Patrick Gordon was an incredibly colourful character. He was a freebooter who fought on every side of a multilateral European war. He wrote a very detailed diary recounting his countless scrapes with death. It is a tale which seems worthy of a fantasist. He went on to be tutor of Peter the Great
He came from Ellon in Scotland. This little town lies in the county of Aberdeenshire. He was related to the aristocratic Haddo family. He was a rear admiral. He was a Catholic at a time when there were few Catholics in Scotland. People of his religious denomination were heavily discriminated against. His family owned five farms. Their annual income was about 360 Pounds Scots. Not that this is not the same as pounds sterling. English Pounds and Scots Pounds were not the same until well into the 18th century. The family had declined in wealth and importance. They strove to keep up appearances and were heavily in debt.
Aberdeen was a great mercantile city. Aberdonian merchants had done commerce with Russian for centuries.
In his diary Gordon gives this account of his primary schooling, ” I was sent to the schoole at the kirk of Crochdan on Lambe masse day, and put to lodge and dyet by a widdow called Margaret Allan, ray school- master being William Logon. Here I, together with my eldest brother, stayed foure years, haveing proceeded to Multiplex v.no sensu in the first part of Despauter’s Graramer.”
The preface to his diaries gives this explanation for why Gordon became a buccaneer, ” He was then a boy of fifteen, on the eve of setting out to seek his fortune as a foreign mercenary, according to the fashion of a time which taught the country gentleman, however needy, to look on trade with contempt Twenty years of successful service enabled the thrifty soldier to pay off one heavy encumbrance. He discharged another in no long time afterwards and when, he died, Auchleuchrie was freed of all but one inconsiderable bond.”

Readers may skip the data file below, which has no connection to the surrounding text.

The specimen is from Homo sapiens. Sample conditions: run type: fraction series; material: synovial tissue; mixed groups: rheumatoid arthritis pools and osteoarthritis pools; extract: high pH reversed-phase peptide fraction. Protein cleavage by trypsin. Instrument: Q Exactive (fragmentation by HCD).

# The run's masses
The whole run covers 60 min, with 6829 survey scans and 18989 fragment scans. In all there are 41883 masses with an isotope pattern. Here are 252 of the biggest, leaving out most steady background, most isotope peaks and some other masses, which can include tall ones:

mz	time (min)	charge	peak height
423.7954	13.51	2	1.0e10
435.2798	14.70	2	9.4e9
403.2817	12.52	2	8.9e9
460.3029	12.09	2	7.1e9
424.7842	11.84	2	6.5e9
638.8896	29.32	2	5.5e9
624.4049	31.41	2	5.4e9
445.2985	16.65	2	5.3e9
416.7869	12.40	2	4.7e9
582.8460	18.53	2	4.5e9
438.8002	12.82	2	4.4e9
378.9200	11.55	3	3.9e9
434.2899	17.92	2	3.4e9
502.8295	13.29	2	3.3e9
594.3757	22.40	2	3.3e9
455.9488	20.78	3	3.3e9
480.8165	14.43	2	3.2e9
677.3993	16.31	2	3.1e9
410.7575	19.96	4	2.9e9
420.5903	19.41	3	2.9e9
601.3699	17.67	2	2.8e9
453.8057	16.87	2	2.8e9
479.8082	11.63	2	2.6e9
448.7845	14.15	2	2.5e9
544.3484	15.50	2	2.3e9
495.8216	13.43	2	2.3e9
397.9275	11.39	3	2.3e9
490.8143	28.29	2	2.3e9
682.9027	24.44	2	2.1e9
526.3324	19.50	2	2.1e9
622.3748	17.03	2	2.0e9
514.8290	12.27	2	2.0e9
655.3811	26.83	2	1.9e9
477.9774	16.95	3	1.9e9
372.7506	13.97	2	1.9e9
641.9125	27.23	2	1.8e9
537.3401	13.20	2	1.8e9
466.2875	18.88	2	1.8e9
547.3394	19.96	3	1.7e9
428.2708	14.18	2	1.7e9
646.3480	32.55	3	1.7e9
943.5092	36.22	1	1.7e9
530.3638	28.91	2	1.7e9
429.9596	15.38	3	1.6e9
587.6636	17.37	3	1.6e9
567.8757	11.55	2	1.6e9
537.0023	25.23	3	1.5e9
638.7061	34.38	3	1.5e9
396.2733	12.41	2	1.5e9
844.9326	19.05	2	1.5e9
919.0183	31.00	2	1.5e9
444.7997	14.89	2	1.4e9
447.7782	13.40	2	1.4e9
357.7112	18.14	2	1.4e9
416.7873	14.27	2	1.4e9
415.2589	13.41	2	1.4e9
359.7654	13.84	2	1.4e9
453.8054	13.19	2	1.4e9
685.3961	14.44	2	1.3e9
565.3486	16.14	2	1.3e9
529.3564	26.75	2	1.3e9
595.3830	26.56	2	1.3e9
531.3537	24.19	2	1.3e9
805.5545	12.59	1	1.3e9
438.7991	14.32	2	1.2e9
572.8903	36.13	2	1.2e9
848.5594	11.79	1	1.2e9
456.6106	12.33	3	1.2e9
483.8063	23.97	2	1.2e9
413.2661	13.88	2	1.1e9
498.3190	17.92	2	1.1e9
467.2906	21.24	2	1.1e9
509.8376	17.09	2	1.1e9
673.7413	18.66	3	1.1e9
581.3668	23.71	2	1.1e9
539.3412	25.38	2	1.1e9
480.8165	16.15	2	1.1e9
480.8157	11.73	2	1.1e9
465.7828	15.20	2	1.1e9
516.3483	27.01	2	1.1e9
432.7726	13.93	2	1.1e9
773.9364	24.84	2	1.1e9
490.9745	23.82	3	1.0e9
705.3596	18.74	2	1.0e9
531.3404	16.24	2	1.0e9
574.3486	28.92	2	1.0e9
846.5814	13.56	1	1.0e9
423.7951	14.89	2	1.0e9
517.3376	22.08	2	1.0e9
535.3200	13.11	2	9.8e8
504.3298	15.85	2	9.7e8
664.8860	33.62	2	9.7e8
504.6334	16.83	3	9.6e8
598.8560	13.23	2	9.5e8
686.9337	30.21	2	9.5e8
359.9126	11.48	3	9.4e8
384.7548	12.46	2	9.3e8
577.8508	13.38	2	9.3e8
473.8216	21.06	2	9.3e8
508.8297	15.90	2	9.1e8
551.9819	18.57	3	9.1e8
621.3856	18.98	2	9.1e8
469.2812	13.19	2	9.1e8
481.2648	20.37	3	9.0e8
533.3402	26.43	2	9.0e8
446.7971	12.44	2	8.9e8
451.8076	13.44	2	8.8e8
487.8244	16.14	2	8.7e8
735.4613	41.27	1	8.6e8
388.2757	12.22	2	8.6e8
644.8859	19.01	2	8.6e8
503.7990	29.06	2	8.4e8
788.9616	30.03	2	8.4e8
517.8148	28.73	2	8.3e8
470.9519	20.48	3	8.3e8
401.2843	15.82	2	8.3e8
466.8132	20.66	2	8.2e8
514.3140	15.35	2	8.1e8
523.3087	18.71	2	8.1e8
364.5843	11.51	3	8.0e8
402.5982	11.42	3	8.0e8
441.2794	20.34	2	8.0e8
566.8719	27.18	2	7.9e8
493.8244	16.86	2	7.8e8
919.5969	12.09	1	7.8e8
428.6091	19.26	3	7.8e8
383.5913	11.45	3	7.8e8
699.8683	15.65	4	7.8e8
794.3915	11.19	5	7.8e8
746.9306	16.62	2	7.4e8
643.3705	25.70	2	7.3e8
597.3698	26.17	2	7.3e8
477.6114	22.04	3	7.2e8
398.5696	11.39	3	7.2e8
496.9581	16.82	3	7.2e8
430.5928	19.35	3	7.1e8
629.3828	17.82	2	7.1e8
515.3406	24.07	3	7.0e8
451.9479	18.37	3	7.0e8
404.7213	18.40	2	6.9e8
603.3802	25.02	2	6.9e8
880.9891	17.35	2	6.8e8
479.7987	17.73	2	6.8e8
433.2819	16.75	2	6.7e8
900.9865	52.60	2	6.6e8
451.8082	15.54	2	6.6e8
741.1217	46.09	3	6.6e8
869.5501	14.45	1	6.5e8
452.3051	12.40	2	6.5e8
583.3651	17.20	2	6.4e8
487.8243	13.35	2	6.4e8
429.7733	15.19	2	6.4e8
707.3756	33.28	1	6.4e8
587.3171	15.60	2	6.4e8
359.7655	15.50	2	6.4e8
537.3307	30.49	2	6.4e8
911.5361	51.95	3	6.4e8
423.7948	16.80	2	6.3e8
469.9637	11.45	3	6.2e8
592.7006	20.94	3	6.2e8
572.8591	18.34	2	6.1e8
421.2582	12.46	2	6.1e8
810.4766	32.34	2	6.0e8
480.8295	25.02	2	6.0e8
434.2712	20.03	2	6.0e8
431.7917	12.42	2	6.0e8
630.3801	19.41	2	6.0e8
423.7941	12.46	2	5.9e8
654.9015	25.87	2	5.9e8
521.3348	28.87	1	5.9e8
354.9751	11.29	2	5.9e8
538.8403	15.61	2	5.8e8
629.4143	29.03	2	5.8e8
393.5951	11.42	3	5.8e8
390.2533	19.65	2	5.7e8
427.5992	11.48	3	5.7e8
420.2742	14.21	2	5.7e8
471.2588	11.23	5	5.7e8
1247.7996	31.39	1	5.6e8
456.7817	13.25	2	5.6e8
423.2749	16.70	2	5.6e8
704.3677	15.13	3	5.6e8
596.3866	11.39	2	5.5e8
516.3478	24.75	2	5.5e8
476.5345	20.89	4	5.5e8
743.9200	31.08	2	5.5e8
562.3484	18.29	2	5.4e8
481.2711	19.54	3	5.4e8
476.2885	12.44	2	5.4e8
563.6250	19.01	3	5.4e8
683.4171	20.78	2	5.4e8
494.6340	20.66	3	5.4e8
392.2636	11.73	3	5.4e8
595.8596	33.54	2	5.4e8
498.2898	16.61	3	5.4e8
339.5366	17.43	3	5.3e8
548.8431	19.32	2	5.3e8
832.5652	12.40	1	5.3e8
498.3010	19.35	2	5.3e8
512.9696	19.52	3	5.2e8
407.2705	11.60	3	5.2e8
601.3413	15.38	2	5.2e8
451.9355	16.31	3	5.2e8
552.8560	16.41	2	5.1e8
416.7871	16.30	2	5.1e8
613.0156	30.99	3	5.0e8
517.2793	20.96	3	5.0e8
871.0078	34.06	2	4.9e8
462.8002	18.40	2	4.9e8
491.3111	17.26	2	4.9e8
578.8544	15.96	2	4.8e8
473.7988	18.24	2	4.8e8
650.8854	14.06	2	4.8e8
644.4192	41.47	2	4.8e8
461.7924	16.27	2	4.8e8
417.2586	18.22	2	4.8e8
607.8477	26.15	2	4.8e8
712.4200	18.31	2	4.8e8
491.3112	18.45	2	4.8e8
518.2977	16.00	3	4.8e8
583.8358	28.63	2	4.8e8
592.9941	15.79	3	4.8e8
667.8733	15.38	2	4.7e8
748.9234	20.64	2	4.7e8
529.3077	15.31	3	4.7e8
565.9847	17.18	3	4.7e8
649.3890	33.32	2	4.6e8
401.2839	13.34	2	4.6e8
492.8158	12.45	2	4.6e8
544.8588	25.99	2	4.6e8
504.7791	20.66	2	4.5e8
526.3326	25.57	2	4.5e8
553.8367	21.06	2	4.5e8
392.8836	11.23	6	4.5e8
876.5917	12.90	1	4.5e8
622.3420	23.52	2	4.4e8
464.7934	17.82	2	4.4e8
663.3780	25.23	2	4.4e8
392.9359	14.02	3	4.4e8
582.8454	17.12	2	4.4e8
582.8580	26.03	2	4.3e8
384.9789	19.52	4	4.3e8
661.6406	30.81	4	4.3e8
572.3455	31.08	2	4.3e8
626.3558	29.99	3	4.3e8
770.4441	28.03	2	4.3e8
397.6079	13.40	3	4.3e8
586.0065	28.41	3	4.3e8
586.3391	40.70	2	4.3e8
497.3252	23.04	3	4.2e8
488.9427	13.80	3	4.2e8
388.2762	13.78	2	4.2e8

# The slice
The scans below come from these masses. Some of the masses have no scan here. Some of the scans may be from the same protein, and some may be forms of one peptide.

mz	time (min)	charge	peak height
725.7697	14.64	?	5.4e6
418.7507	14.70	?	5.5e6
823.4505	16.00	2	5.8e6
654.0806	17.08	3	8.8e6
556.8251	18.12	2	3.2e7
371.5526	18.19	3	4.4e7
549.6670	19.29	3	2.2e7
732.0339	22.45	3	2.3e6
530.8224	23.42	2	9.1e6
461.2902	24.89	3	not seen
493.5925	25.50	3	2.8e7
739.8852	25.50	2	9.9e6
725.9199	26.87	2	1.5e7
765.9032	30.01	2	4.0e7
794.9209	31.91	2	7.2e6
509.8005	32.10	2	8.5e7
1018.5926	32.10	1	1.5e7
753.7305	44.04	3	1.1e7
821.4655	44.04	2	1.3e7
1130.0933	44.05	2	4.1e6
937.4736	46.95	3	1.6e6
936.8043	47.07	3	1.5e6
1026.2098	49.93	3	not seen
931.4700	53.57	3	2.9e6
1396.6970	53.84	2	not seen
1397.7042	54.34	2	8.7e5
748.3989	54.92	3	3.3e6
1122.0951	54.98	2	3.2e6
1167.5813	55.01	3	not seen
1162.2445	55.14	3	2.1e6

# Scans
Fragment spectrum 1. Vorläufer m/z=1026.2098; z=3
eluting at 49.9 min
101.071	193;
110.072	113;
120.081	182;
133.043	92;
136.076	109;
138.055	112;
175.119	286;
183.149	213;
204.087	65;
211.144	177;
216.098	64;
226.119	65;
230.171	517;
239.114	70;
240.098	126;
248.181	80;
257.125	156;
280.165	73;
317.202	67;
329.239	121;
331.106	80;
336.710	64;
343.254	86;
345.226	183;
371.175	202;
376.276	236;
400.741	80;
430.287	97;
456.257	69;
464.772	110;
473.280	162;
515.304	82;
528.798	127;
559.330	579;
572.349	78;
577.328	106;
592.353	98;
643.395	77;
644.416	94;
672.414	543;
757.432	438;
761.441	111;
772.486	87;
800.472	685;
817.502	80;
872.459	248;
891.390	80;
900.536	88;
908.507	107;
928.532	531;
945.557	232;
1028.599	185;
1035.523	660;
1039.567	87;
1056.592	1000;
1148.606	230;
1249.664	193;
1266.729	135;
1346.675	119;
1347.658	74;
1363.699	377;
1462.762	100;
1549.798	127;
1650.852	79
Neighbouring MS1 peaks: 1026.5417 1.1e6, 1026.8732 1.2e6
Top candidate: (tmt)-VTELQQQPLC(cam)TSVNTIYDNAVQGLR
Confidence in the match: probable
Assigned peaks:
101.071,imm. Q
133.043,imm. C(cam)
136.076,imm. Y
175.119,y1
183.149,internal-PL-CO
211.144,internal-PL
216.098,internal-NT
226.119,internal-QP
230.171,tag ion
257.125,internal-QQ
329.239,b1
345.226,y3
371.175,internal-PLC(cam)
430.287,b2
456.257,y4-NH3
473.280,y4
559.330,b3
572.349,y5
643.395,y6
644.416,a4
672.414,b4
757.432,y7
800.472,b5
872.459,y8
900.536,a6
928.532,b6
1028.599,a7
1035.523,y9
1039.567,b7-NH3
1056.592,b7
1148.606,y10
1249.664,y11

Patrick Gordon wrote this account of why he chose to emigrate, ” Haveing thus, by the most loveing care of my dear parents, atteined to as much learning as the ordinary country schools affoord, and being un- willing, because of my dissenting in religion, to go to the University in Scotland, I resolved, partly to dissolve the bonds of a youthfull affection, wherein I was entangled, by banishing my self from the object ; partly to obtaine my liberty, which I foundly conceited to be restrained, by tiie care- full inspection of my loveing parents ; but, most of all, ray patrimony being but small, as being the younger sone of a younger brother of a younger liouse ; I resolved, I say, to go to some foreigne countrey, not careing much on what pretence, or to which country I should go, seing I had no known friend in any foreigne place”
By his ”dissenting religion” he meant Catholicism. In order to enter university one had to swear an oath abjuring Catholicism.
Gordon sailed to Danzig which was then a German free city on the Baltic Sea. He later spent time in Denmark. He finally moved to Brandenburg and studied with the Jesuits for a time.
Gordon claimed that he was talked into being a mercenary, ” when falling in acquaintance with one John Dick, who was prentice to a merchant called Robert Sleich, I was perswaded by him to travell further up into Polland ; and, because I was much inclined to be a souldier, he told me that Duke Ian Radzewill had a lyfe company, all or most Scottismen, where wee would without doubt be accommodated. ”